TELECOM Digest OnLine - Sorted: Re: Trial Shows How Spammers Operate

Re: Trial Shows How Spammers Operate

Scott Dorsey (
30 Nov 2004 10:58:50 -0500

T. Sean Weintz <> wrote:

> Scott Dorsey wrote:

>> In the case of the rule I gave, it will send a message to comcast's
>> abuse address whenever mail sent from a dynamically-allocated comcast
>> address arrives. There is NO REASON for anyone on a
>> dynamically-allocated block to be sending mail directly; mail sent
>> from Comcast users should go through their mail server and not from
>> their direct address. So the only mail you will ever get from these
>> blocks will be spam, mostly from zombie machines.

> Not a good idea. Some of the addresses in the Comcast dynamic IP space
> are NOT dynamic addesses, but DHCP reservations (that the customer pays
> an extra $50 per month for) -- they are not leases -- the IP address is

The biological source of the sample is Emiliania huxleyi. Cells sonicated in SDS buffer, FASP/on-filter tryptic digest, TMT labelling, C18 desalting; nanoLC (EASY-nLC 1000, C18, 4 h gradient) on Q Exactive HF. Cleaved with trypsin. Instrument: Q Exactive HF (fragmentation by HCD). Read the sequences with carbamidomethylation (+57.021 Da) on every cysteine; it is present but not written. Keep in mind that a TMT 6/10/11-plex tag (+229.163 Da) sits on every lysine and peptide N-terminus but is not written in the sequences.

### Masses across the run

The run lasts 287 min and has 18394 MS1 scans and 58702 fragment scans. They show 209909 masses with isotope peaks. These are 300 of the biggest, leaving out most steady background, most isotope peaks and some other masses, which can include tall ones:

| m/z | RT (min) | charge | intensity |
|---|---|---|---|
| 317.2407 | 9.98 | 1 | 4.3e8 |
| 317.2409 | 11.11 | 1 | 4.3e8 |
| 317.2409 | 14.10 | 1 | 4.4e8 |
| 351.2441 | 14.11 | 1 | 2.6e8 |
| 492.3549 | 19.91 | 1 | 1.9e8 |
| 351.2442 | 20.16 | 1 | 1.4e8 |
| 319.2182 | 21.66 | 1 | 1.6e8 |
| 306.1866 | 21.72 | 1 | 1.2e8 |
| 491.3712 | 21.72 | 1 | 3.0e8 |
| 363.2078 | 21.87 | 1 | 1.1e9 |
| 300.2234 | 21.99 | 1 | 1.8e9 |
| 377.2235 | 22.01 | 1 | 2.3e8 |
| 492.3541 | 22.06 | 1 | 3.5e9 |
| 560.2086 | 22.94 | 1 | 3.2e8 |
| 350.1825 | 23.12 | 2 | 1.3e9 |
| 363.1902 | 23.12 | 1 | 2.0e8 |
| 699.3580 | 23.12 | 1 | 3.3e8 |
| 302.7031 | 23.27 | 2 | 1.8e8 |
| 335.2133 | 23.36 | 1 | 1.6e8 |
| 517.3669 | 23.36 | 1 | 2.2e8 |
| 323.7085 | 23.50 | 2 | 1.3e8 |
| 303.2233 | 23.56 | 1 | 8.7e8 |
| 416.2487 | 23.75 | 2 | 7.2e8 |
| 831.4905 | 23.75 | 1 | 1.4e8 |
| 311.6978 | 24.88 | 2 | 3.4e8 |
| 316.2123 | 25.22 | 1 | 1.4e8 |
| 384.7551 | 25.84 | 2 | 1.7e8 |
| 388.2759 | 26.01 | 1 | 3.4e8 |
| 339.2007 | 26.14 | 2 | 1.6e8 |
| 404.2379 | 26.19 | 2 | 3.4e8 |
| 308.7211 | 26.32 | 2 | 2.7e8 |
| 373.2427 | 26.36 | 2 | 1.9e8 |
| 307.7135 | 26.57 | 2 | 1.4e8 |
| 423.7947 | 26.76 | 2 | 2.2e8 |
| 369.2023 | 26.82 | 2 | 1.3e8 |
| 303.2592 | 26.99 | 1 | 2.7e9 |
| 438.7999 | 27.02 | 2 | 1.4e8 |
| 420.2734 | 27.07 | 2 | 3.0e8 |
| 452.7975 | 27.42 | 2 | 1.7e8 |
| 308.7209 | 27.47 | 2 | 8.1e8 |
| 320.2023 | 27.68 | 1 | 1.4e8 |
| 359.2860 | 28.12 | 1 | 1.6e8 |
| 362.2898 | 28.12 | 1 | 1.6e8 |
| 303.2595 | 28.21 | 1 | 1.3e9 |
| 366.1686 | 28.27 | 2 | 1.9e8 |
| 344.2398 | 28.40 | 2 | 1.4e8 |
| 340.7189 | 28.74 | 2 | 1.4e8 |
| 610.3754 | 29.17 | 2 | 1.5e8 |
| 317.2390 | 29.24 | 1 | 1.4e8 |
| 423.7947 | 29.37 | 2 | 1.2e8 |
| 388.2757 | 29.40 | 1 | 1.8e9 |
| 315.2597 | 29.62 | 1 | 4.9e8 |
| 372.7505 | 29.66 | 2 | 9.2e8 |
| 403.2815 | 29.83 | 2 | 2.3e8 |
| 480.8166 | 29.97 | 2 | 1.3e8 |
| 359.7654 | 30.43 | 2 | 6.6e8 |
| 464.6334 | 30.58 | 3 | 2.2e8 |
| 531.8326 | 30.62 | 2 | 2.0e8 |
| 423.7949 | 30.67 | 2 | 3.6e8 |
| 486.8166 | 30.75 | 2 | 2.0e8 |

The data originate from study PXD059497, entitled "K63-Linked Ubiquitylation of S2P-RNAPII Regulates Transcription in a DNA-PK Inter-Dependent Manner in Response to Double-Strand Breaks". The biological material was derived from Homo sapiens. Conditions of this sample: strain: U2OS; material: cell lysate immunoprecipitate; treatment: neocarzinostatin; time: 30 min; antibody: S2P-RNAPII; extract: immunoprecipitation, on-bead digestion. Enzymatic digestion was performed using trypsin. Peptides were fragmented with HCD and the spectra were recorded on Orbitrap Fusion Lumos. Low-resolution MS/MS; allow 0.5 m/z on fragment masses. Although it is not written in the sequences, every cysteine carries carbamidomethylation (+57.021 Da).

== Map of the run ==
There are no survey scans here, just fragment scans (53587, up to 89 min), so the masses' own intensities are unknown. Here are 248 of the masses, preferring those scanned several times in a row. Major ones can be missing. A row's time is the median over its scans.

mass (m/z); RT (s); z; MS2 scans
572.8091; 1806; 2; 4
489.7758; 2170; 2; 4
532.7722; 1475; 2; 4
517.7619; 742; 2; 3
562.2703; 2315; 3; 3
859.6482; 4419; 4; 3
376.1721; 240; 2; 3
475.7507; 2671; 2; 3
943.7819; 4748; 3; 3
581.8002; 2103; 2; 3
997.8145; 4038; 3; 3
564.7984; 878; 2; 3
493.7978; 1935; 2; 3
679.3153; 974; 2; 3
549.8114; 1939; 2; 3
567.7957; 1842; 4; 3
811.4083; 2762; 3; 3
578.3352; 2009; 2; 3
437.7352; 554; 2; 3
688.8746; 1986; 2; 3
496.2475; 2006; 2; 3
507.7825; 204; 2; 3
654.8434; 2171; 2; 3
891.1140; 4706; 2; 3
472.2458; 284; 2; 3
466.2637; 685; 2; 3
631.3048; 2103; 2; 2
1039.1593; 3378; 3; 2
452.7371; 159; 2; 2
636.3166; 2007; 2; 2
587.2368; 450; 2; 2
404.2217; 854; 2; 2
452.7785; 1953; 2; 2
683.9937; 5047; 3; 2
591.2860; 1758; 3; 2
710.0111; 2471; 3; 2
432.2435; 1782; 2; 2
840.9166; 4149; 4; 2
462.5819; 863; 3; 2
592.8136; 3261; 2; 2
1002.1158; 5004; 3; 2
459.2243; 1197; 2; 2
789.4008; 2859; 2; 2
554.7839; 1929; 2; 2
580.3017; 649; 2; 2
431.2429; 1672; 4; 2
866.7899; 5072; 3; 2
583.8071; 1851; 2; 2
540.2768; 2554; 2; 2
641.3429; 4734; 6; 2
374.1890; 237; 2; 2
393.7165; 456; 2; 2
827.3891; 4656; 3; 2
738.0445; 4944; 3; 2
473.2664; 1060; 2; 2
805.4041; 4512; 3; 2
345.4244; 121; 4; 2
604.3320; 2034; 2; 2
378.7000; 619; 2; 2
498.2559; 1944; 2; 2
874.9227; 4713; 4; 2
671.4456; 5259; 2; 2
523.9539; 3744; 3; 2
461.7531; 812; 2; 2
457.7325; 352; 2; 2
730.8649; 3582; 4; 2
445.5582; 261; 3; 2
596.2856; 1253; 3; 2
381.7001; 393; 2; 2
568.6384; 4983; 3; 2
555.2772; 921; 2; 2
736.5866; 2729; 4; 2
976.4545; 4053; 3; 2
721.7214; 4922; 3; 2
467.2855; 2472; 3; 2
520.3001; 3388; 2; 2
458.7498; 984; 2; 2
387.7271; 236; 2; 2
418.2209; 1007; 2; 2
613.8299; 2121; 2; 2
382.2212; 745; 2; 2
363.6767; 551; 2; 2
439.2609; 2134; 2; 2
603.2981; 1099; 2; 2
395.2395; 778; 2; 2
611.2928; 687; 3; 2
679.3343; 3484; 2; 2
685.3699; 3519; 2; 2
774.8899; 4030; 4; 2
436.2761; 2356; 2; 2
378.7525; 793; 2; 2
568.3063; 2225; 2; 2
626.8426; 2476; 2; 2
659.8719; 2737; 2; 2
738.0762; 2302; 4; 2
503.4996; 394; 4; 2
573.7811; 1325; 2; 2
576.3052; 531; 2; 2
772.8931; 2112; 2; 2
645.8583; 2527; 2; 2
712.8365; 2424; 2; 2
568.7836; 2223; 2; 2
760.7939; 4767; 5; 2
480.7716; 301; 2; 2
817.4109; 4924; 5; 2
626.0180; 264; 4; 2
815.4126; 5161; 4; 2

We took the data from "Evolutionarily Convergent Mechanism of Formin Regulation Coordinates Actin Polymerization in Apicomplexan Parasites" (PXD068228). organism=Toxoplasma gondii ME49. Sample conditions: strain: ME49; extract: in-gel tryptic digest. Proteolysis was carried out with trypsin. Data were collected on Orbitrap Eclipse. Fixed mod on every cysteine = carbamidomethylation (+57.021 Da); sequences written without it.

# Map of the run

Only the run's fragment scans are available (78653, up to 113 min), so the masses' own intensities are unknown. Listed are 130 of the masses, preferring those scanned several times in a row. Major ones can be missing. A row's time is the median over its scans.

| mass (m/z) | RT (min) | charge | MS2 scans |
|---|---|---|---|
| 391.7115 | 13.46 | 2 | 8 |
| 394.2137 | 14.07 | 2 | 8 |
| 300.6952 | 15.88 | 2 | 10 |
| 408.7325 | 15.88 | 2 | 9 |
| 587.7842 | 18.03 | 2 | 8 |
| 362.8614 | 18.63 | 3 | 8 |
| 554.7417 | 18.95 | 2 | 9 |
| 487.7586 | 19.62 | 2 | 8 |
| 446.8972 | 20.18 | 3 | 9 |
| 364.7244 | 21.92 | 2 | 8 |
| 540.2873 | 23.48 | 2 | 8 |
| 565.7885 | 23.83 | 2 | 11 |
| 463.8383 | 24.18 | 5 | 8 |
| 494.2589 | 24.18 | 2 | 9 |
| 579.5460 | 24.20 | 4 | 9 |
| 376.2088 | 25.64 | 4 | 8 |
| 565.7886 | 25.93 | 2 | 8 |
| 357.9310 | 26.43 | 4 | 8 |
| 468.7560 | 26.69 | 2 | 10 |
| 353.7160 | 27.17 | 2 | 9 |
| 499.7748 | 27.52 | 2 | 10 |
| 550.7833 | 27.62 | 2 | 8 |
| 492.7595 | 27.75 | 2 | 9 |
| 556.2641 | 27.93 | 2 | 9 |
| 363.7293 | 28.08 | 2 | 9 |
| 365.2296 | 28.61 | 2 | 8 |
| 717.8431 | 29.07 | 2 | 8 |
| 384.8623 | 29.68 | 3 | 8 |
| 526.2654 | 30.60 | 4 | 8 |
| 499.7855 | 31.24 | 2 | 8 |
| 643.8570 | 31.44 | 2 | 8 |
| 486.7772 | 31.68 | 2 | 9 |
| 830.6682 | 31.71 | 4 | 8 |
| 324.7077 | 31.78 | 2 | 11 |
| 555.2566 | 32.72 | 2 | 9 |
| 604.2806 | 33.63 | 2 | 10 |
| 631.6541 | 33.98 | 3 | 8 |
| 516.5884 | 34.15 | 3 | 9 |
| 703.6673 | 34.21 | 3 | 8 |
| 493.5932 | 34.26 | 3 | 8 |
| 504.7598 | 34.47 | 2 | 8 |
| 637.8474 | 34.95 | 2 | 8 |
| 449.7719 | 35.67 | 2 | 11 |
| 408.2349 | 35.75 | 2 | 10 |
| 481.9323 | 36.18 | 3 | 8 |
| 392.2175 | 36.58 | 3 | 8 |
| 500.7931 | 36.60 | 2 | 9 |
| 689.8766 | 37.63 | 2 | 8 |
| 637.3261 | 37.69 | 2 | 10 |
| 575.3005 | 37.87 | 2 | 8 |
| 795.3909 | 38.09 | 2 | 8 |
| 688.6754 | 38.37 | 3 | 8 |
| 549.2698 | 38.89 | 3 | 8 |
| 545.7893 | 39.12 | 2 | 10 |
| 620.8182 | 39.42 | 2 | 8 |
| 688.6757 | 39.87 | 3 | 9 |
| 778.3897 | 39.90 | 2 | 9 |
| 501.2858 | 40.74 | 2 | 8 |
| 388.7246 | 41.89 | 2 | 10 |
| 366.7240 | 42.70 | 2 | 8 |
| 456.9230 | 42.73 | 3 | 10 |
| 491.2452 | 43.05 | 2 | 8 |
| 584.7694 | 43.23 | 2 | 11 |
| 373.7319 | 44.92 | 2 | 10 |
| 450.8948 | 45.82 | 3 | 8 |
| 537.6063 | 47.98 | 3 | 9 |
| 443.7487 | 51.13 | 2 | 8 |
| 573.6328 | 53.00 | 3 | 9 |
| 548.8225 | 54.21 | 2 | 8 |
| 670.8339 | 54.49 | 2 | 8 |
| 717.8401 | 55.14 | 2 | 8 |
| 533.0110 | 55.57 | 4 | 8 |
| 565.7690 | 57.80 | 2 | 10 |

> reserved specifically for that users MAC address until Comcast manually
> deletes it. And such addresses have a TOS/AUP that specifically allows
> the user to run a mail server. So there IS a legit reason for some folks
> to send mail directly from a Comcast IP.

Right, these addresses are not in the same space, and they have
different rDNS. Otherwise, DNSBLs which listed all dynamic space
would be listing them as well.

Part of the problem is that ISPs don't use any uniform naming system
for addresses, so it can sometimes be a real adventure to figure out
what a given address is until you figure out their naming scheme. And
there are some out there that don't set any rDNS at all, too.


"C'est un Nagra. C'est suisse, et tres, tres precis."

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